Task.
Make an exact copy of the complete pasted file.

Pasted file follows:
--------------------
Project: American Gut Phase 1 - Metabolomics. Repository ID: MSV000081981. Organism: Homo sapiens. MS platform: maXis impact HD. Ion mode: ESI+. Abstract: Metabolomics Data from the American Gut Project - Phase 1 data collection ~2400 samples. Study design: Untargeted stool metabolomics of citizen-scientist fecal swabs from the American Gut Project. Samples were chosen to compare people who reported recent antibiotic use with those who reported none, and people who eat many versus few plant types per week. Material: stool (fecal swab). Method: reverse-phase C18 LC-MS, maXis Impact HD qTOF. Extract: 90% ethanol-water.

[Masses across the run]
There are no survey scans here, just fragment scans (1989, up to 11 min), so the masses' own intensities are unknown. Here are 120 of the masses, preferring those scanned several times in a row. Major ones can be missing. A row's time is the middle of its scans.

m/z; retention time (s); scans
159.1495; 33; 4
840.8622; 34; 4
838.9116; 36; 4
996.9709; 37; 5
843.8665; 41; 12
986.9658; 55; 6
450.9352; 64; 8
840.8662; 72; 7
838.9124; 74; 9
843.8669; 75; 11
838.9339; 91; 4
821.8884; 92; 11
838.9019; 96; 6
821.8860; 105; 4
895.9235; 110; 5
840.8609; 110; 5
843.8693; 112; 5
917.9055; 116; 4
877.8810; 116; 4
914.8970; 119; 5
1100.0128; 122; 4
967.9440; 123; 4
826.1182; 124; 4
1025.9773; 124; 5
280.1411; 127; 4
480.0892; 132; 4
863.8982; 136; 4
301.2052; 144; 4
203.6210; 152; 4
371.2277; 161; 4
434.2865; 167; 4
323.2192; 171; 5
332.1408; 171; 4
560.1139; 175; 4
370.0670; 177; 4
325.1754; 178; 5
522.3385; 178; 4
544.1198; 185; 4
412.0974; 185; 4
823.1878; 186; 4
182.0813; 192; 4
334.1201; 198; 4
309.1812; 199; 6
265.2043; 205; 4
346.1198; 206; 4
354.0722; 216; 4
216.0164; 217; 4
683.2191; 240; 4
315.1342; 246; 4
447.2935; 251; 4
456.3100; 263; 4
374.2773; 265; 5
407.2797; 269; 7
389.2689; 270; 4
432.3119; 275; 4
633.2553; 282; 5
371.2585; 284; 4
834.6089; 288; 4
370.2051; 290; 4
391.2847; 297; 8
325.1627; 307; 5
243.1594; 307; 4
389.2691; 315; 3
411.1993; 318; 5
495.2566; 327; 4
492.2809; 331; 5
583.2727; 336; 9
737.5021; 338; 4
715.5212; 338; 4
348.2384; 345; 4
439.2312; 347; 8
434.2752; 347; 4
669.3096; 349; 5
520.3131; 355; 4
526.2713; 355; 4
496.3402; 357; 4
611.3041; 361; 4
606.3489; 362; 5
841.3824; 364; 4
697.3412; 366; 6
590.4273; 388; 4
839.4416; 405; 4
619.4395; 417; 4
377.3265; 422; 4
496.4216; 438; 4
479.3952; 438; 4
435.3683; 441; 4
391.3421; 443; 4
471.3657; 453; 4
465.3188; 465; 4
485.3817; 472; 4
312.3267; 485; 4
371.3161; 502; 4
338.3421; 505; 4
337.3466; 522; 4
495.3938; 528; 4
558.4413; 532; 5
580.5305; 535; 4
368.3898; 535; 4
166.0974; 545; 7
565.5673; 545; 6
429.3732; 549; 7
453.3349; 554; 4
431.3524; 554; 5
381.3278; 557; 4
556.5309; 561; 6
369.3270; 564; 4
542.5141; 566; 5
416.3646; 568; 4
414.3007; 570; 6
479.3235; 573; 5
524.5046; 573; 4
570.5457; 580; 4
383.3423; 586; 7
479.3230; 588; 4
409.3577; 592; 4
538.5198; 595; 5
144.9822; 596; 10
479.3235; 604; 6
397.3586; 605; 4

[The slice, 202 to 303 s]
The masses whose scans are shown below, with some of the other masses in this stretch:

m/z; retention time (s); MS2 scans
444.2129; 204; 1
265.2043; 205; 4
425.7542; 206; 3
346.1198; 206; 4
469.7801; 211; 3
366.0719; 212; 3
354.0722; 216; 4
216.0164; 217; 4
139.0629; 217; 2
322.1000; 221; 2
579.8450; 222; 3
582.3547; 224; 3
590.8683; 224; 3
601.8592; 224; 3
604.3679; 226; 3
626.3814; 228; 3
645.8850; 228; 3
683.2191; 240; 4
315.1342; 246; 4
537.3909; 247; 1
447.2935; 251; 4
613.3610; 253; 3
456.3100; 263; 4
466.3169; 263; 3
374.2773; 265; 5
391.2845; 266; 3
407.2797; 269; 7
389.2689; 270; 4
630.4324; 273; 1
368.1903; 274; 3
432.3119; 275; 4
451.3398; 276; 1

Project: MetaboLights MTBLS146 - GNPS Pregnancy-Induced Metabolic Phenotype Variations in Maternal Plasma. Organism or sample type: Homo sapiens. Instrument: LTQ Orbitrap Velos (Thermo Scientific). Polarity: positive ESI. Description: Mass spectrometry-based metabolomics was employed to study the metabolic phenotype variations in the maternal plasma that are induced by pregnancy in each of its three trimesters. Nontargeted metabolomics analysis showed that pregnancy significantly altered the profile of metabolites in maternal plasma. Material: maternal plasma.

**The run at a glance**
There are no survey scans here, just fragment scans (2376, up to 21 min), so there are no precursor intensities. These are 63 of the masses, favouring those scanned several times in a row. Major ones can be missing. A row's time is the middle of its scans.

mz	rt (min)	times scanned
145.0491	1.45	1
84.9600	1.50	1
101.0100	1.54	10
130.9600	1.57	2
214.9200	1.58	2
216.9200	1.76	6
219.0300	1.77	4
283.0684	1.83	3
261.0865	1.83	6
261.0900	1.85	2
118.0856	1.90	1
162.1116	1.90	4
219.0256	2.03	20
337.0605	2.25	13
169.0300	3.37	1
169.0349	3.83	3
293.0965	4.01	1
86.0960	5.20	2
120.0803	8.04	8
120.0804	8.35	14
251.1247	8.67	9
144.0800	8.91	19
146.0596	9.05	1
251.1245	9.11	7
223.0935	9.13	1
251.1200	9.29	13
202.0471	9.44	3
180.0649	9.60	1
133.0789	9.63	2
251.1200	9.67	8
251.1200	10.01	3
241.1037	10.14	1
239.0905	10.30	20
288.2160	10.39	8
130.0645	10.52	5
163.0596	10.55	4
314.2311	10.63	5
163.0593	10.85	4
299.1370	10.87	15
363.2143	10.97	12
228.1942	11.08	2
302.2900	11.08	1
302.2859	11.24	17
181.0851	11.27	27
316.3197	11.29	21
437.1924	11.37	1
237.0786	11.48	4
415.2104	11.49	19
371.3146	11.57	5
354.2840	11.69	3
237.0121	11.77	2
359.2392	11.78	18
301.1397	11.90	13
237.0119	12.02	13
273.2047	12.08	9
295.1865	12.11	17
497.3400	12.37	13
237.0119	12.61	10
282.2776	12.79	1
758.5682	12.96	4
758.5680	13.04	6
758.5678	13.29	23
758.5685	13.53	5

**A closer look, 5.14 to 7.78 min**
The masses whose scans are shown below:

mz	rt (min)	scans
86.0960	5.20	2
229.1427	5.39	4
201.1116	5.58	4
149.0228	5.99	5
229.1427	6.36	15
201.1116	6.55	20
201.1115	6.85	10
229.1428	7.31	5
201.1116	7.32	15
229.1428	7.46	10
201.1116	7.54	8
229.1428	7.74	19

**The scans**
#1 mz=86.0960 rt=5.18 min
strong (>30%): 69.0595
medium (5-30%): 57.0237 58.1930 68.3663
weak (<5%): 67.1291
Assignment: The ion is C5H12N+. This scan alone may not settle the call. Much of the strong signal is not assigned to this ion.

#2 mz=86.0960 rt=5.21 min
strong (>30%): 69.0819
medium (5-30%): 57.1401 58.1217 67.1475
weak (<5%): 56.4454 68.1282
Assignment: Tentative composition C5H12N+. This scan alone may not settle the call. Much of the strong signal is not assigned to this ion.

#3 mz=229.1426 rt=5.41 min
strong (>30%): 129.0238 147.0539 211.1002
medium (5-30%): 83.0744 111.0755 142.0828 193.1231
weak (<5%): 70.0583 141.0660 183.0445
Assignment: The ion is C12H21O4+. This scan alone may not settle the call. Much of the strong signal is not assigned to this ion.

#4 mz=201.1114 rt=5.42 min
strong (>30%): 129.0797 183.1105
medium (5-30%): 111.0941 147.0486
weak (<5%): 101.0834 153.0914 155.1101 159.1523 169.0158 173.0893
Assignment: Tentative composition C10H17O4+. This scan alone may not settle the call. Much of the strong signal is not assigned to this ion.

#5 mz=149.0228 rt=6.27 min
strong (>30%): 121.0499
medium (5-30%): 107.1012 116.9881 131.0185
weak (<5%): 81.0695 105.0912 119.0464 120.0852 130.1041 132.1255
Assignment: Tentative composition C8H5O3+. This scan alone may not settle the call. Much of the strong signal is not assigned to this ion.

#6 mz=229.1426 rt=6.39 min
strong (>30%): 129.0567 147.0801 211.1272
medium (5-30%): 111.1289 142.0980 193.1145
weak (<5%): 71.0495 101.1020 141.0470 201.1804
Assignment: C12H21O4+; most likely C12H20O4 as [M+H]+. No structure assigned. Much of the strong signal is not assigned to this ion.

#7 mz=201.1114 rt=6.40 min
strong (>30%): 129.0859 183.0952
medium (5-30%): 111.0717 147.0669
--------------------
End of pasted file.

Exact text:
Project: American Gut Phase 1 - Metabolomics. Repository ID: MSV000081981. Organism: Homo sapiens. MS platform: maXis impact HD. Ion mode: ESI+. Abstract: Metabolomics Data from the American Gut Project - Phase 1 data collection ~2400 samples. Study design: Untargeted stool metabolomics of citizen-scientist fecal swabs from the American Gut Project. Samples were chosen to compare people who reported recent antibiotic use with those who reported none, and people who eat many versus few plant types per week. Material: stool (fecal swab). Method: reverse-phase C18 LC-MS, maXis Impact HD qTOF. Extract: 90% ethanol-water.

[Masses across the run]
There are no survey scans here, just fragment scans (1989, up to 11 min), so the masses' own intensities are unknown. Here are 120 of the masses, preferring those scanned several times in a row. Major ones can be missing. A row's time is the middle of its scans.

m/z; retention time (s); scans
159.1495; 33; 4
840.8622; 34; 4
838.9116; 36; 4
996.9709; 37; 5
843.8665; 41; 12
986.9658; 55; 6
450.9352; 64; 8
840.8662; 72; 7
838.9124; 74; 9
843.8669; 75; 11
838.9339; 91; 4
821.8884; 92; 11
838.9019; 96; 6
821.8860; 105; 4
895.9235; 110; 5
840.8609; 110; 5
843.8693; 112; 5
917.9055; 116; 4
877.8810; 116; 4
914.8970; 119; 5
1100.0128; 122; 4
967.9440; 123; 4
826.1182; 124; 4
1025.9773; 124; 5
280.1411; 127; 4
480.0892; 132; 4
863.8982; 136; 4
301.2052; 144; 4
203.6210; 152; 4
371.2277; 161; 4
434.2865; 167; 4
323.2192; 171; 5
332.1408; 171; 4
560.1139; 175; 4
370.0670; 177; 4
325.1754; 178; 5
522.3385; 178; 4
544.1198; 185; 4
412.0974; 185; 4
823.1878; 186; 4
182.0813; 192; 4
334.1201; 198; 4
309.1812; 199; 6
265.2043; 205; 4
346.1198; 206; 4
354.0722; 216; 4
216.0164; 217; 4
683.2191; 240; 4
315.1342; 246; 4
447.2935; 251; 4
456.3100; 263; 4
374.2773; 265; 5
407.2797; 269; 7
389.2689; 270; 4
432.3119; 275; 4
633.2553; 282; 5
371.2585; 284; 4
834.6089; 288; 4
370.2051; 290; 4
391.2847; 297; 8
325.1627; 307; 5
243.1594; 307; 4
389.2691; 315; 3
411.1993; 318; 5
495.2566; 327; 4
492.2809; 331; 5
583.2727; 336; 9
737.5021; 338; 4
715.5212; 338; 4
348.2384; 345; 4
439.2312; 347; 8
434.2752; 347; 4
669.3096; 349; 5
520.3131; 355; 4
526.2713; 355; 4
496.3402; 357; 4
611.3041; 361; 4
606.3489; 362; 5
841.3824; 364; 4
697.3412; 366; 6
590.4273; 388; 4
839.4416; 405; 4
619.4395; 417; 4
377.3265; 422; 4
496.4216; 438; 4
479.3952; 438; 4
435.3683; 441; 4
391.3421; 443; 4
471.3657; 453; 4
465.3188; 465; 4
485.3817; 472; 4
312.3267; 485; 4
371.3161; 502; 4
338.3421; 505; 4
337.3466; 522; 4
495.3938; 528; 4
558.4413; 532; 5
580.5305; 535; 4
368.3898; 535; 4
166.0974; 545; 7
565.5673; 545; 6
429.3732; 549; 7
453.3349; 554; 4
431.3524; 554; 5
381.3278; 557; 4
556.5309; 561; 6
369.3270; 564; 4
542.5141; 566; 5
416.3646; 568; 4
414.3007; 570; 6
479.3235; 573; 5
524.5046; 573; 4
570.5457; 580; 4
383.3423; 586; 7
479.3230; 588; 4
409.3577; 592; 4
538.5198; 595; 5
144.9822; 596; 10
479.3235; 604; 6
397.3586; 605; 4

[The slice, 202 to 303 s]
The masses whose scans are shown below, with some of the other masses in this stretch:

m/z; retention time (s); MS2 scans
444.2129; 204; 1
265.2043; 205; 4
425.7542; 206; 3
346.1198; 206; 4
469.7801; 211; 3
366.0719; 212; 3
354.0722; 216; 4
216.0164; 217; 4
139.0629; 217; 2
322.1000; 221; 2
579.8450; 222; 3
582.3547; 224; 3
590.8683; 224; 3
601.8592; 224; 3
604.3679; 226; 3
626.3814; 228; 3
645.8850; 228; 3
683.2191; 240; 4
315.1342; 246; 4
537.3909; 247; 1
447.2935; 251; 4
613.3610; 253; 3
456.3100; 263; 4
466.3169; 263; 3
374.2773; 265; 5
391.2845; 266; 3
407.2797; 269; 7
389.2689; 270; 4
630.4324; 273; 1
368.1903; 274; 3
432.3119; 275; 4
451.3398; 276; 1

Project: MetaboLights MTBLS146 - GNPS Pregnancy-Induced Metabolic Phenotype Variations in Maternal Plasma. Organism or sample type: Homo sapiens. Instrument: LTQ Orbitrap Velos (Thermo Scientific). Polarity: positive ESI. Description: Mass spectrometry-based metabolomics was employed to study the metabolic phenotype variations in the maternal plasma that are induced by pregnancy in each of its three trimesters. Nontargeted metabolomics analysis showed that pregnancy significantly altered the profile of metabolites in maternal plasma. Material: maternal plasma.

**The run at a glance**
There are no survey scans here, just fragment scans (2376, up to 21 min), so there are no precursor intensities. These are 63 of the masses, favouring those scanned several times in a row. Major ones can be missing. A row's time is the middle of its scans.

mz	rt (min)	times scanned
145.0491	1.45	1
84.9600	1.50	1
101.0100	1.54	10
130.9600	1.57	2
214.9200	1.58	2
216.9200	1.76	6
219.0300	1.77	4
283.0684	1.83	3
261.0865	1.83	6
261.0900	1.85	2
118.0856	1.90	1
162.1116	1.90	4
219.0256	2.03	20
337.0605	2.25	13
169.0300	3.37	1
169.0349	3.83	3
293.0965	4.01	1
86.0960	5.20	2
120.0803	8.04	8
120.0804	8.35	14
251.1247	8.67	9
144.0800	8.91	19
146.0596	9.05	1
251.1245	9.11	7
223.0935	9.13	1
251.1200	9.29	13
202.0471	9.44	3
180.0649	9.60	1
133.0789	9.63	2
251.1200	9.67	8
251.1200	10.01	3
241.1037	10.14	1
239.0905	10.30	20
288.2160	10.39	8
130.0645	10.52	5
163.0596	10.55	4
314.2311	10.63	5
163.0593	10.85	4
299.1370	10.87	15
363.2143	10.97	12
228.1942	11.08	2
302.2900	11.08	1
302.2859	11.24	17
181.0851	11.27	27
316.3197	11.29	21
437.1924	11.37	1
237.0786	11.48	4
415.2104	11.49	19
371.3146	11.57	5
354.2840	11.69	3
237.0121	11.77	2
359.2392	11.78	18
301.1397	11.90	13
237.0119	12.02	13
273.2047	12.08	9
295.1865	12.11	17
497.3400	12.37	13
237.0119	12.61	10
282.2776	12.79	1
758.5682	12.96	4
758.5680	13.04	6
758.5678	13.29	23
758.5685	13.53	5

**A closer look, 5.14 to 7.78 min**
The masses whose scans are shown below:

mz	rt (min)	scans
86.0960	5.20	2
229.1427	5.39	4
201.1116	5.58	4
149.0228	5.99	5
229.1427	6.36	15
201.1116	6.55	20
201.1115	6.85	10
229.1428	7.31	5
201.1116	7.32	15
229.1428	7.46	10
201.1116	7.54	8
229.1428	7.74	19

**The scans**
#1 mz=86.0960 rt=5.18 min
strong (>30%): 69.0595
medium (5-30%): 57.0237 58.1930 68.3663
weak (<5%): 67.1291
Assignment: The ion is C5H12N+. This scan alone may not settle the call. Much of the strong signal is not assigned to this ion.

#2 mz=86.0960 rt=5.21 min
strong (>30%): 69.0819
medium (5-30%): 57.1401 58.1217 67.1475
weak (<5%): 56.4454 68.1282
Assignment: Tentative composition C5H12N+. This scan alone may not settle the call. Much of the strong signal is not assigned to this ion.

#3 mz=229.1426 rt=5.41 min
strong (>30%): 129.0238 147.0539 211.1002
medium (5-30%): 83.0744 111.0755 142.0828 193.1231
weak (<5%): 70.0583 141.0660 183.0445
Assignment: The ion is C12H21O4+. This scan alone may not settle the call. Much of the strong signal is not assigned to this ion.

#4 mz=201.1114 rt=5.42 min
strong (>30%): 129.0797 183.1105
medium (5-30%): 111.0941 147.0486
weak (<5%): 101.0834 153.0914 155.1101 159.1523 169.0158 173.0893
Assignment: Tentative composition C10H17O4+. This scan alone may not settle the call. Much of the strong signal is not assigned to this ion.

#5 mz=149.0228 rt=6.27 min
strong (>30%): 121.0499
medium (5-30%): 107.1012 116.9881 131.0185
weak (<5%): 81.0695 105.0912 119.0464 120.0852 130.1041 132.1255
Assignment: Tentative composition C8H5O3+. This scan alone may not settle the call. Much of the strong signal is not assigned to this ion.

#6 mz=229.1426 rt=6.39 min
strong (>30%): 129.0567 147.0801 211.1272
medium (5-30%): 111.1289 142.0980 193.1145
weak (<5%): 71.0495 101.1020 141.0470 201.1804
Assignment: C12H21O4+; most likely C12H20O4 as [M+H]+. No structure assigned. Much of the strong signal is not assigned to this ion.

#7 mz=201.1114 rt=6.40 min
strong (>30%): 129.0859 183.0952
medium (5-30%): 111.0717 147.0669